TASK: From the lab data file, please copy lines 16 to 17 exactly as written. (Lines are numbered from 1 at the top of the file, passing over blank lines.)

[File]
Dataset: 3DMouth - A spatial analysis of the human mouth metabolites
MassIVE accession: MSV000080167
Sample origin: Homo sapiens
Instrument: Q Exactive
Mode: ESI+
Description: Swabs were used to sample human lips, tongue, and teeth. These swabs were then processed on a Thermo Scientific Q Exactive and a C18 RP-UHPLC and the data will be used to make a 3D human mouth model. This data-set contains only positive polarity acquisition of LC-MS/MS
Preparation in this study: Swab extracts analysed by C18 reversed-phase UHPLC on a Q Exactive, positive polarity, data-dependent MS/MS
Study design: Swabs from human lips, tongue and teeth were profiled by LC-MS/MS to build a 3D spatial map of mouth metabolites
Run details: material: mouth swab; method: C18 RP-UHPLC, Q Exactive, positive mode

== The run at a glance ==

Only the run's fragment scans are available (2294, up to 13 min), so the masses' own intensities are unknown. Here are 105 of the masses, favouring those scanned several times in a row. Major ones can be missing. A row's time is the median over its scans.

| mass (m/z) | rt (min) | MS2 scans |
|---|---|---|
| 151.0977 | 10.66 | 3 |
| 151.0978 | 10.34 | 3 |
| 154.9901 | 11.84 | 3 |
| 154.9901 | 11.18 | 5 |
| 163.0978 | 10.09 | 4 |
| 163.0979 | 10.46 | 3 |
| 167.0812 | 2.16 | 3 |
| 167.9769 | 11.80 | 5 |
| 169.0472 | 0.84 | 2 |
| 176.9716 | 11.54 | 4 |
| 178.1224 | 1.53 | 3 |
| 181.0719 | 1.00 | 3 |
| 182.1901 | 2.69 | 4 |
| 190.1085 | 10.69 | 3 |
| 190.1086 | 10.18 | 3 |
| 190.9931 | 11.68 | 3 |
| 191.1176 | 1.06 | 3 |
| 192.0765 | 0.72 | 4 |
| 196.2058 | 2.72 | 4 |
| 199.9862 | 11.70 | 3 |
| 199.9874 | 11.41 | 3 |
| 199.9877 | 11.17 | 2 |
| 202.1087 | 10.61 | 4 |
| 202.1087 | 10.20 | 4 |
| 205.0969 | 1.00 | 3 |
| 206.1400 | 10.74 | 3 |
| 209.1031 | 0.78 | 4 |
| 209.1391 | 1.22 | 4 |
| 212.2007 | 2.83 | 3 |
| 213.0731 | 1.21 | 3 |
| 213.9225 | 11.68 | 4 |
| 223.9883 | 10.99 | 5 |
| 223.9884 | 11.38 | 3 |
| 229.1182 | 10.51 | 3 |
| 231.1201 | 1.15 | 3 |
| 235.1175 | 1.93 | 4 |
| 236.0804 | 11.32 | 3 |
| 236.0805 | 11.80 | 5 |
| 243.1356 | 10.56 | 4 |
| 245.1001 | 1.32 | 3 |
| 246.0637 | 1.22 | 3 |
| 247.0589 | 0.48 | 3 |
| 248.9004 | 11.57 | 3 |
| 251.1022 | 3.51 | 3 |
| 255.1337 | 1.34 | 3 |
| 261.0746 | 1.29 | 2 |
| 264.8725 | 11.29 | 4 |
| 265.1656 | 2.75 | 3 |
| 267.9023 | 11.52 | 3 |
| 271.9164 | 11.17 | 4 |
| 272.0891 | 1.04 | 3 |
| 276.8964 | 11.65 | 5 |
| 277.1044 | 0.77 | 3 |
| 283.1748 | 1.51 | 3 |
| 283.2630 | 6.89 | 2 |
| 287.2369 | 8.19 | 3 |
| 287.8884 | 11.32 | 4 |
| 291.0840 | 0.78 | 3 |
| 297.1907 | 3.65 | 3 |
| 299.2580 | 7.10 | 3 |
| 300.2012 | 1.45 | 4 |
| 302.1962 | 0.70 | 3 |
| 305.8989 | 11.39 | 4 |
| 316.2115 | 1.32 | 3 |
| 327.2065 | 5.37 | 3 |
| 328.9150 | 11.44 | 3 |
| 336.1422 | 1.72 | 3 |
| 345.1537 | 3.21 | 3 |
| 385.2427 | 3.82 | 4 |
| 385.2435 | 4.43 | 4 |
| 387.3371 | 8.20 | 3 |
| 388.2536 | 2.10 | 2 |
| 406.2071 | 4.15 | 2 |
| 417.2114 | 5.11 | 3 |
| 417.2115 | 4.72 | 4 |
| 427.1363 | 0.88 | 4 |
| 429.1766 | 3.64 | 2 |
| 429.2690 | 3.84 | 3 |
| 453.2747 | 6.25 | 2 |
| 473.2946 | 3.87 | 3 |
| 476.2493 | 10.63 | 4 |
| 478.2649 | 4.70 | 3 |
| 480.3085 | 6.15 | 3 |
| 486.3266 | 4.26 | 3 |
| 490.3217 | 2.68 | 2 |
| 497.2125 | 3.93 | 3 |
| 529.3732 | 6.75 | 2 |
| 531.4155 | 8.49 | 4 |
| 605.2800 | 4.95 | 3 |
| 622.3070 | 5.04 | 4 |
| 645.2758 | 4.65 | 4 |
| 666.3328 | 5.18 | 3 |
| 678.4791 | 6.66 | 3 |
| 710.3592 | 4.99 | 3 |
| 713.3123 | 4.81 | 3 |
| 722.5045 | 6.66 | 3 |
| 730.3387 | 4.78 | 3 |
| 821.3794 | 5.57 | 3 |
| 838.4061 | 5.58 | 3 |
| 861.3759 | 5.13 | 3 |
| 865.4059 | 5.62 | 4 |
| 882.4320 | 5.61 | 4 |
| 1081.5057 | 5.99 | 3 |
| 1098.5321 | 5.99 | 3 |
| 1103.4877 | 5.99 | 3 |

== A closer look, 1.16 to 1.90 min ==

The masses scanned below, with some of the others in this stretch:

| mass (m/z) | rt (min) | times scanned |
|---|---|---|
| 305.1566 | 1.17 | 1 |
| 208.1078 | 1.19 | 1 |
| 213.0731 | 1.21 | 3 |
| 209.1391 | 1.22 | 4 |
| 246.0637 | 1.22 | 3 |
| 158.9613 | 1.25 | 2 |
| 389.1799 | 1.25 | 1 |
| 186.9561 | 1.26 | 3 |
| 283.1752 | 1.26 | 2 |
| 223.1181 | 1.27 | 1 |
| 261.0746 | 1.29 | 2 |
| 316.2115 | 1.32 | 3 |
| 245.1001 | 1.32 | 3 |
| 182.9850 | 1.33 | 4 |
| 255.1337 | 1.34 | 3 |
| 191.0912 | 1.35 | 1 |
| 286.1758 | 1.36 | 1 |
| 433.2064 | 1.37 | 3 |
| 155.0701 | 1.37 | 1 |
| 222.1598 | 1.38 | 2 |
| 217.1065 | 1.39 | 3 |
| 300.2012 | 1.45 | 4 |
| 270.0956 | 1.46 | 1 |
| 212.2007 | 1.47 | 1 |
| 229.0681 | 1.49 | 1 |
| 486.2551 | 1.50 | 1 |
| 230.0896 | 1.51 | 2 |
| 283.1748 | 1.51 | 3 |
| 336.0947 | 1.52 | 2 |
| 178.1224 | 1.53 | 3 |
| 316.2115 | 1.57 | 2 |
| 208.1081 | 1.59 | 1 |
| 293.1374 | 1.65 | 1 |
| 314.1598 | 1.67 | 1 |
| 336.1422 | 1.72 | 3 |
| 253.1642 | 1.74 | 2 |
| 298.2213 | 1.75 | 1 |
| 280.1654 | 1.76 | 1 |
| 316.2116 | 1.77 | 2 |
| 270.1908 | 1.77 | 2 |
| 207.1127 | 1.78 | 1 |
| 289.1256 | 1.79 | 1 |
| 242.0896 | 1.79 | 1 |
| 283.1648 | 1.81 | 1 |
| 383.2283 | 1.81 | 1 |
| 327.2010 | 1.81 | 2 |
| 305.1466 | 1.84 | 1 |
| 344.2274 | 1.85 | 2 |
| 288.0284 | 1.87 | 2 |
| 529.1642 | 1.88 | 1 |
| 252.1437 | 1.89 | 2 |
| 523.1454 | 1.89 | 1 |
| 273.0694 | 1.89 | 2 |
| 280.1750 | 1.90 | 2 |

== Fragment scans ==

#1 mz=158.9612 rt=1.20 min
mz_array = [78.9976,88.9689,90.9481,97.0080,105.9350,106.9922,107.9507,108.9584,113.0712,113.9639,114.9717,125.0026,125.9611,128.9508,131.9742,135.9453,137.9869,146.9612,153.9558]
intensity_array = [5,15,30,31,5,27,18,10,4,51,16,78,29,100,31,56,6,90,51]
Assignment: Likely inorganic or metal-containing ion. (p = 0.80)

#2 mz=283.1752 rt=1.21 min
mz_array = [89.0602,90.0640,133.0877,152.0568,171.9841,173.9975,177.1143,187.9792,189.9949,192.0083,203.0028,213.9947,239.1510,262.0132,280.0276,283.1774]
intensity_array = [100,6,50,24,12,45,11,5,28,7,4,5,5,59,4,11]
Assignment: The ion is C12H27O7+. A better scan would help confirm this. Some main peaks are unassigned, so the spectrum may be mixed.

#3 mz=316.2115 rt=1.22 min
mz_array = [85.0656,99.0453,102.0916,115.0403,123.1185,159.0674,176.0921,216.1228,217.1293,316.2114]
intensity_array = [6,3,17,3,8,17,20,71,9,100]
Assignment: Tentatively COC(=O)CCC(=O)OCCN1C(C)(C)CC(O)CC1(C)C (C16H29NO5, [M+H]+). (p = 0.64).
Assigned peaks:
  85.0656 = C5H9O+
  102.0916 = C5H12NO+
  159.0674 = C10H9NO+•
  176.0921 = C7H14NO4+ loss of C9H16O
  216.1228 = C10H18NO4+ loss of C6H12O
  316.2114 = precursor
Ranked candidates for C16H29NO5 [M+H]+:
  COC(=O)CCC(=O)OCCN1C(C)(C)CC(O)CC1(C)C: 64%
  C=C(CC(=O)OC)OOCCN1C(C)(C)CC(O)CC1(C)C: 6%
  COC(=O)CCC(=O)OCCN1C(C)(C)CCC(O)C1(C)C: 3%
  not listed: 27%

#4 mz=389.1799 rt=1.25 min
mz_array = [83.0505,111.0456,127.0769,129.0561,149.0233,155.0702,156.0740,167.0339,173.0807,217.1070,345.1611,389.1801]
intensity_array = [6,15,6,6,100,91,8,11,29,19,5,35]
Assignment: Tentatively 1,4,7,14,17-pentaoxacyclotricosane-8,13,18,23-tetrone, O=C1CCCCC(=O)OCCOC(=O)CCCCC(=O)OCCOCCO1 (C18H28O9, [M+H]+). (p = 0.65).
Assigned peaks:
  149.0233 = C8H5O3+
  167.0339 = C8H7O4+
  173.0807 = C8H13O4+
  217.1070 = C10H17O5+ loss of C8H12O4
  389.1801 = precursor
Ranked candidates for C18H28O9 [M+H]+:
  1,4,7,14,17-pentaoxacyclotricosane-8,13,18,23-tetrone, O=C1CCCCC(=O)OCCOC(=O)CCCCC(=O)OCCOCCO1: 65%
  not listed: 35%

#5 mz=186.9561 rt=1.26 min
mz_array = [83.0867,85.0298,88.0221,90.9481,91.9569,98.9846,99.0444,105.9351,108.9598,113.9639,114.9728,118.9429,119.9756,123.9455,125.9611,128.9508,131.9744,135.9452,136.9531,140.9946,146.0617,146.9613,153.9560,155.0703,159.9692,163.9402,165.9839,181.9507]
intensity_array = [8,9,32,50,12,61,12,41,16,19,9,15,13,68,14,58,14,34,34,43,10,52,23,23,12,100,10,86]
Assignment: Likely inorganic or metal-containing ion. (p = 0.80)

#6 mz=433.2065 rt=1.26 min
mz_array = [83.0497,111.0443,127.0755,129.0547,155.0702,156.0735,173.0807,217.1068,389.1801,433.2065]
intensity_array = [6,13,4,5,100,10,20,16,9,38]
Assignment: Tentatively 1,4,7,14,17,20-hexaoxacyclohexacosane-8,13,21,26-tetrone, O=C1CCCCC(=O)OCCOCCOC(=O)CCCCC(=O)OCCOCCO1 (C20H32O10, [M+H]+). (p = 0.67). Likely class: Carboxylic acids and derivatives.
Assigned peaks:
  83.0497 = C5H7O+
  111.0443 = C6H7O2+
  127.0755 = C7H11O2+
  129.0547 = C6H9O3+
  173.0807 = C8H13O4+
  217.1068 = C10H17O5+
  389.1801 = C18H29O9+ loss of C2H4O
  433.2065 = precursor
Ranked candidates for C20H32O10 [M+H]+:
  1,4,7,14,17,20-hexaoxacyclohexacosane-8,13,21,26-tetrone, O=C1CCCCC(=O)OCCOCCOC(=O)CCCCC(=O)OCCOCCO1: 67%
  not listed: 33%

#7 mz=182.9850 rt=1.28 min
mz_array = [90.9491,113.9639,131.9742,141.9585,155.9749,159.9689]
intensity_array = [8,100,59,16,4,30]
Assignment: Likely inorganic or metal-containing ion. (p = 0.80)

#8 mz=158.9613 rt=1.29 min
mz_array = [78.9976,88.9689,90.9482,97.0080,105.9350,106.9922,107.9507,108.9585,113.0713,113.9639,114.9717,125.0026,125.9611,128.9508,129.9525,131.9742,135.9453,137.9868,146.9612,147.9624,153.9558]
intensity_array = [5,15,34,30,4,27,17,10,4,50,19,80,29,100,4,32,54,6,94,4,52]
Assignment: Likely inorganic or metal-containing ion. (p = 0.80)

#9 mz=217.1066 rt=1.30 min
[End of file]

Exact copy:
| 154.9901 | 11.84 | 3 |
| 154.9901 | 11.18 | 5 |